Everything Convenience, the general store on campus that sells groceries, snacks and toiletries, has responded to a longtime request from the student body to sell fresh produce. 

The produce available at ETC now ranges from fruits and berries, such as apples, bananas, strawberries and blueberries, to vegetables including carrots, peppers, potatoes and spinach. ETC also stocks lemons, limes, garlic and bread items, such as bread loaves and bagels. 

“Fresh produce has been a frequent request of students," Eliot Cleveland, the manager of ETC, said in an email. "We felt it was important to honor this request as we do with other requests. We tested this concept with our guacamole kits last year, and got enough support from students to move forward with a larger concept.” 

Students who live on campus in University Forest Apartments or Gateway Village typically sign up for the Spider 40 meal plan, a plan that provides 40 swipes into the Heilman Dining Center and $1,010 dining dollars that can be used at all Dining Services cafes, restaurants and convenience stores on campus, according to the Dining Services website. 

This new produce selection provides students the opportunity to shop for fresh groceries on campus using pre-paid dining dollars. For these students, it has made grocery shopping more convenient and has expanded their choice of meals they can make without having to go off campus to a grocery store.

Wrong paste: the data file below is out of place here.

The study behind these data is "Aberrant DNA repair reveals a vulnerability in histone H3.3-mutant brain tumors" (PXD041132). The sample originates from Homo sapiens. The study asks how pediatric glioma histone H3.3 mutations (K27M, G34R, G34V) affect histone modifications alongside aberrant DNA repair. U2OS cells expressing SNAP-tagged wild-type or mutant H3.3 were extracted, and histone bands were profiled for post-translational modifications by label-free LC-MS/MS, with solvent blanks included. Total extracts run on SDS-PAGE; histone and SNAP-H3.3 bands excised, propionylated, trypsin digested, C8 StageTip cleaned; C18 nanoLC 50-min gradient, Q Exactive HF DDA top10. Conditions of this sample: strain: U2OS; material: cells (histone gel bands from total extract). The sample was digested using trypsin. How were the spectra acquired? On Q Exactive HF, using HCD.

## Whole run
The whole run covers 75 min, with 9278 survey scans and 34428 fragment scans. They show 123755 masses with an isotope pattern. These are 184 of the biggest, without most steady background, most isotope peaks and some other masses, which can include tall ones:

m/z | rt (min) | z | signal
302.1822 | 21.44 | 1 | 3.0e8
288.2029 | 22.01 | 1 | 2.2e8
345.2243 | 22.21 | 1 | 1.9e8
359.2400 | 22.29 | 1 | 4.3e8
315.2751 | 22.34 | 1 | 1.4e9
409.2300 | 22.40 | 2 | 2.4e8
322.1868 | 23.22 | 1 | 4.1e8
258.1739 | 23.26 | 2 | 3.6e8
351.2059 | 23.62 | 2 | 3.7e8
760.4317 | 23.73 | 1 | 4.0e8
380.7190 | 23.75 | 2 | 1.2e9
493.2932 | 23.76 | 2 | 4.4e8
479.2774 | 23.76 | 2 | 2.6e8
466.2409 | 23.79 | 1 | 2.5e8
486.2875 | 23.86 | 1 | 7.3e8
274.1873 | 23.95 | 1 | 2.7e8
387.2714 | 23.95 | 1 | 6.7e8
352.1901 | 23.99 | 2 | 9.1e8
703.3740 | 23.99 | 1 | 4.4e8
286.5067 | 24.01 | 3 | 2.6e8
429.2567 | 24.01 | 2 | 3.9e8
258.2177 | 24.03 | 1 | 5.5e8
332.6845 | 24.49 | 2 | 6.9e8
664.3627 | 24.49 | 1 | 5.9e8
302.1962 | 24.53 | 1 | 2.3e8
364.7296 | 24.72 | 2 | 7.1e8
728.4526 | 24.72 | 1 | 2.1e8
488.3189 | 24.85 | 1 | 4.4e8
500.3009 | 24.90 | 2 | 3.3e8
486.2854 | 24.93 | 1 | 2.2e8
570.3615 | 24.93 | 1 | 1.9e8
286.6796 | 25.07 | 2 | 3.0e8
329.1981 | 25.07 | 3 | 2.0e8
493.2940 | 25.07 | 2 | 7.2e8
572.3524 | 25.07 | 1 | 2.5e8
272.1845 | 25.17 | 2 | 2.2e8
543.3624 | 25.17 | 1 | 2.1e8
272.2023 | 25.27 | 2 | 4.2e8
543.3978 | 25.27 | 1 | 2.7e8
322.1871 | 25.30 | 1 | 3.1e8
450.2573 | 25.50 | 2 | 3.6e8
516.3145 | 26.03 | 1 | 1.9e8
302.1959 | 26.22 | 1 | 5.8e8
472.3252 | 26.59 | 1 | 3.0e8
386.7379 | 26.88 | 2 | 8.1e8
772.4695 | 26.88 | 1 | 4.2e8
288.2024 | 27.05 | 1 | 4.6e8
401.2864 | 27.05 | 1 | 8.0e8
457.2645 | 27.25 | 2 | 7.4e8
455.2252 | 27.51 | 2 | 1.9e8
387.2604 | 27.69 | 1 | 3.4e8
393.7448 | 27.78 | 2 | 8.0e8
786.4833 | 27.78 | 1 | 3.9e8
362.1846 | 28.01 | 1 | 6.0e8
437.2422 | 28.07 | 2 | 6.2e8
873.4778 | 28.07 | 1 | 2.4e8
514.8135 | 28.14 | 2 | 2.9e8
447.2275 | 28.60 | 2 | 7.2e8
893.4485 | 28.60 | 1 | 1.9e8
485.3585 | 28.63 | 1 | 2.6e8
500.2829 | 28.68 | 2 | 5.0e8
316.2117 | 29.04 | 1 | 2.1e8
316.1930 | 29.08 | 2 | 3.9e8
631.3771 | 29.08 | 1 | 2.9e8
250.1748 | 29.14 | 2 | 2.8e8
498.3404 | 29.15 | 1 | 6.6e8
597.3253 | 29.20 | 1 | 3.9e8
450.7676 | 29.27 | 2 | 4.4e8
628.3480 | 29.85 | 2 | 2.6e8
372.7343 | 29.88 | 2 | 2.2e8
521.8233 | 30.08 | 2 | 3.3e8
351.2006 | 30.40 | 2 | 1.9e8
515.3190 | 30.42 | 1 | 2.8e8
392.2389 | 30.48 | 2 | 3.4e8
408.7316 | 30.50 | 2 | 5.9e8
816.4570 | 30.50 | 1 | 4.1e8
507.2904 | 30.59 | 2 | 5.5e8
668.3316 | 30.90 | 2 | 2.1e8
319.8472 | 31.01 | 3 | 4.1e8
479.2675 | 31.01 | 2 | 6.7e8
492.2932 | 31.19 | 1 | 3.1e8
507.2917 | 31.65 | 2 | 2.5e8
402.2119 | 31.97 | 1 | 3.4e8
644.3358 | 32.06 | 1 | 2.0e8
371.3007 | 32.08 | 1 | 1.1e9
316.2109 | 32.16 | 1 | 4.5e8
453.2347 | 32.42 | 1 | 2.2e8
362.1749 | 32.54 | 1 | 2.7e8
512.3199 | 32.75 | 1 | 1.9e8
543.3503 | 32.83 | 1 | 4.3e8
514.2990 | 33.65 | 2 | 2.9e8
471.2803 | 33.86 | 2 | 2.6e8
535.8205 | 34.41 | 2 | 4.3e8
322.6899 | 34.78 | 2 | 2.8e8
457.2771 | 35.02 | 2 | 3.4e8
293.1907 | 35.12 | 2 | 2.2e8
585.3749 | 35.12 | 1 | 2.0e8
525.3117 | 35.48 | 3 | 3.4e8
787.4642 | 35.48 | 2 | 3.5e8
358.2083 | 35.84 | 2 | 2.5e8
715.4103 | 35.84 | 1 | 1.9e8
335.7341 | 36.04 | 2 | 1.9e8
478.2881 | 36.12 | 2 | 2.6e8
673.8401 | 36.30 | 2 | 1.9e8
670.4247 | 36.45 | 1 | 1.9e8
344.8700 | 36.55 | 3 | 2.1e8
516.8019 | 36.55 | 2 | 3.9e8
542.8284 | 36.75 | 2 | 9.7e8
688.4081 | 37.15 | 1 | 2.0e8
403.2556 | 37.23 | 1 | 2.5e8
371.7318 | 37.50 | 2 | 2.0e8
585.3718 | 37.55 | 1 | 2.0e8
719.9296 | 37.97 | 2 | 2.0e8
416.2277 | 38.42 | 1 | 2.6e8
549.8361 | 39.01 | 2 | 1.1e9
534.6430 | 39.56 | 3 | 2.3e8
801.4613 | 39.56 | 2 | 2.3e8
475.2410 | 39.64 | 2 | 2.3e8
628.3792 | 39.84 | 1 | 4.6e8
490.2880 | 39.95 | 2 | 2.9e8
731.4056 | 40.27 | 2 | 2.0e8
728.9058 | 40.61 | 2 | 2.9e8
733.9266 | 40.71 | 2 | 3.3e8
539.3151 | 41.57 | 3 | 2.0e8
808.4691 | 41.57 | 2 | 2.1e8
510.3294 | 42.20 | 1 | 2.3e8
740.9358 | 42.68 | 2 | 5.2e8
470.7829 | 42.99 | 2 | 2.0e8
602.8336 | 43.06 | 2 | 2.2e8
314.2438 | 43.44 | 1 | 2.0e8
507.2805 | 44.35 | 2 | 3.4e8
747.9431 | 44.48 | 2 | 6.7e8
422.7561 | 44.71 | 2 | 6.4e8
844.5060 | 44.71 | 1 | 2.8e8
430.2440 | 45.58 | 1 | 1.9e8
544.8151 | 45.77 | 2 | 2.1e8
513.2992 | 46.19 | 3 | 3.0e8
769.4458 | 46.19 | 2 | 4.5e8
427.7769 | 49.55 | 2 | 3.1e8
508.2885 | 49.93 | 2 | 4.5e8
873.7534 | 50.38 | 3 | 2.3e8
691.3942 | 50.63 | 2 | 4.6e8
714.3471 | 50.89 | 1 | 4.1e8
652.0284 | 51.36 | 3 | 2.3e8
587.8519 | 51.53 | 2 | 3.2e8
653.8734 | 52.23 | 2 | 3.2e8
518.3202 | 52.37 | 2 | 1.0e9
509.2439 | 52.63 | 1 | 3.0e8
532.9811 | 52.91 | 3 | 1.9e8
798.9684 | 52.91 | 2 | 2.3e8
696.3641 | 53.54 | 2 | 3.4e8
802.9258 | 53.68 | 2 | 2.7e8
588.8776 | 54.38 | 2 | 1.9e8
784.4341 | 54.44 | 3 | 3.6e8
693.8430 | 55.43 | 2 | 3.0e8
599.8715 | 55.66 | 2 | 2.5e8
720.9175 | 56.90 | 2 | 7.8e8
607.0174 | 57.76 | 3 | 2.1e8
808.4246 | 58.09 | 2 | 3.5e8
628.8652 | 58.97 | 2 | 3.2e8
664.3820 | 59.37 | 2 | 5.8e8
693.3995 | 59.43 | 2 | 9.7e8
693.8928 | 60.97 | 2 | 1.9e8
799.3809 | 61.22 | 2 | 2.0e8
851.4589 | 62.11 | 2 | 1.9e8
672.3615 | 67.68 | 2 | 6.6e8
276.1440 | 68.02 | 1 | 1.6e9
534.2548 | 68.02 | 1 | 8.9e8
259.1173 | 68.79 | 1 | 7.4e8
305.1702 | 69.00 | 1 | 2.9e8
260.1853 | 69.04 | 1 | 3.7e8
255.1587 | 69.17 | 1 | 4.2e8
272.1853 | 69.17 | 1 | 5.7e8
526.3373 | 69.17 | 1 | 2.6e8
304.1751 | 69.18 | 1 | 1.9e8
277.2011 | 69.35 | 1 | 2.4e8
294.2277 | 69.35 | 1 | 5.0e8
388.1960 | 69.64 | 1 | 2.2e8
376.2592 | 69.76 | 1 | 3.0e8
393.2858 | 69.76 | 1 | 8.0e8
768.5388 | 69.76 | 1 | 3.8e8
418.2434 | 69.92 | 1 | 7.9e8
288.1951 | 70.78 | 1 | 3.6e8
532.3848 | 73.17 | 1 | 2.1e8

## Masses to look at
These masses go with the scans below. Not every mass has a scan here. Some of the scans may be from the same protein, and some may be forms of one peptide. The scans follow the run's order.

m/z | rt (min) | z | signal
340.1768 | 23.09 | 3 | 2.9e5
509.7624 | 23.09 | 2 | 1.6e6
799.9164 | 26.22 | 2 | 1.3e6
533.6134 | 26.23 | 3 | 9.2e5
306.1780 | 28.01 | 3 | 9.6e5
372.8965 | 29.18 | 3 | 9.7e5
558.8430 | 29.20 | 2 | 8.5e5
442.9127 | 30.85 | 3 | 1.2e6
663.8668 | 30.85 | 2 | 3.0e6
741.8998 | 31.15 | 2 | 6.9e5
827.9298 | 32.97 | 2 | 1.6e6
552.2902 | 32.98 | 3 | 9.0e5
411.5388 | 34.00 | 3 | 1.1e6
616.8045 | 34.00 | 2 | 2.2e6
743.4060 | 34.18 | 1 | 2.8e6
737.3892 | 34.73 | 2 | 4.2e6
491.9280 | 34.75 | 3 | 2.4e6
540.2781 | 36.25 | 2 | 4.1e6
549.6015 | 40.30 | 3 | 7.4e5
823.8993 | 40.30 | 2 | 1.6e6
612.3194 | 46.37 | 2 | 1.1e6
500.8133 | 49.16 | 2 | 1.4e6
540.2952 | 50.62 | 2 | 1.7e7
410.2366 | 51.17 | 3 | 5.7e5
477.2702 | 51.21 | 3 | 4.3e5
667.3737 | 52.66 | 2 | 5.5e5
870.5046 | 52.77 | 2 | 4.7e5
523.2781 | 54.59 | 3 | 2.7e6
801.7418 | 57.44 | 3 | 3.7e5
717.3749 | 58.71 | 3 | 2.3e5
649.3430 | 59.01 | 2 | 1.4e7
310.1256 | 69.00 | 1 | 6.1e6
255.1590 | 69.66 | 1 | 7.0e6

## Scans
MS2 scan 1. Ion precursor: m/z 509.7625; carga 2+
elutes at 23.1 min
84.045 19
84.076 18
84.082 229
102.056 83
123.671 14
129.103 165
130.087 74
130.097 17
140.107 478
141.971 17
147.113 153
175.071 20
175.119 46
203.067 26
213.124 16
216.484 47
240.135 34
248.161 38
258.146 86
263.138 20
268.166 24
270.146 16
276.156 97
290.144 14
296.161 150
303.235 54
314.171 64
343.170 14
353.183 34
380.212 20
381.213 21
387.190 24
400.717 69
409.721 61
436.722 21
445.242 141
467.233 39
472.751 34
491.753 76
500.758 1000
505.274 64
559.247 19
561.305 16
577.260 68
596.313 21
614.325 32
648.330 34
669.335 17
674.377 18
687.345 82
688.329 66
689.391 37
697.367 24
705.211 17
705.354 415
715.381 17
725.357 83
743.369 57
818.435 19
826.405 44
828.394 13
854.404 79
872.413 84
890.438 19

"Throughout my first three years at the university, I didn't make the best food choices when shopping at ETC," senior Marco Latella, who lives in Gateway Village, said. "Its food options weren't always as healthy as I would have liked. However, since this change, making healthy and delicious food choices has never been more convenient, especially since students are always in a hurry."

Calum Johnson, a senior who lives in an off-campus house, agreed it was a positive change for ETC, even though he lives in close proximity to a grocery store. 

“I haven’t checked it out yet, but I am intrigued and would love to grab some potatoes, vegetables or fresh garlic on my way home at the end of the day," Johnson said. "It does seem very convenient. It is all price-based for me.”

For many students, the price is often a deciding factor in shopping for groceries and other items. ETC has now started labeling the prices of items, something it hadn’t previously done. Cleveland explained how this decision was made. 

“This was in response to comments in the annual NACUFS (National College and University Food Services) customer satisfaction survey," Cleveland said. "Respondents wanted clearer pricing to help in their purchasing decisions.” 

The produce prices are similar to prices at Target, a common place for university students to grocery shop, with limes costing 49 cents each and bell peppers 82 cents each. Senior Madison Sweitzer said she thought the prices were reasonable.

“It’s so great to be able to use my dining dollars towards food that is healthy and fresh, and especially in an apartment, it saves a lot of grocery-store runs," Sweitzer said. "It’s so far always been fresh, and pretty reasonably priced. I’ve eaten a record number of blueberries this week.”  

Although ETC doesn’t currently have any future changes planned, students are encouraged to send suggestions through the UR Heard portal. Cleveland said ETC was always open to suggestions. 

Contact lifestyle writer Louise Howorth at louise.howorth@richmond.edu.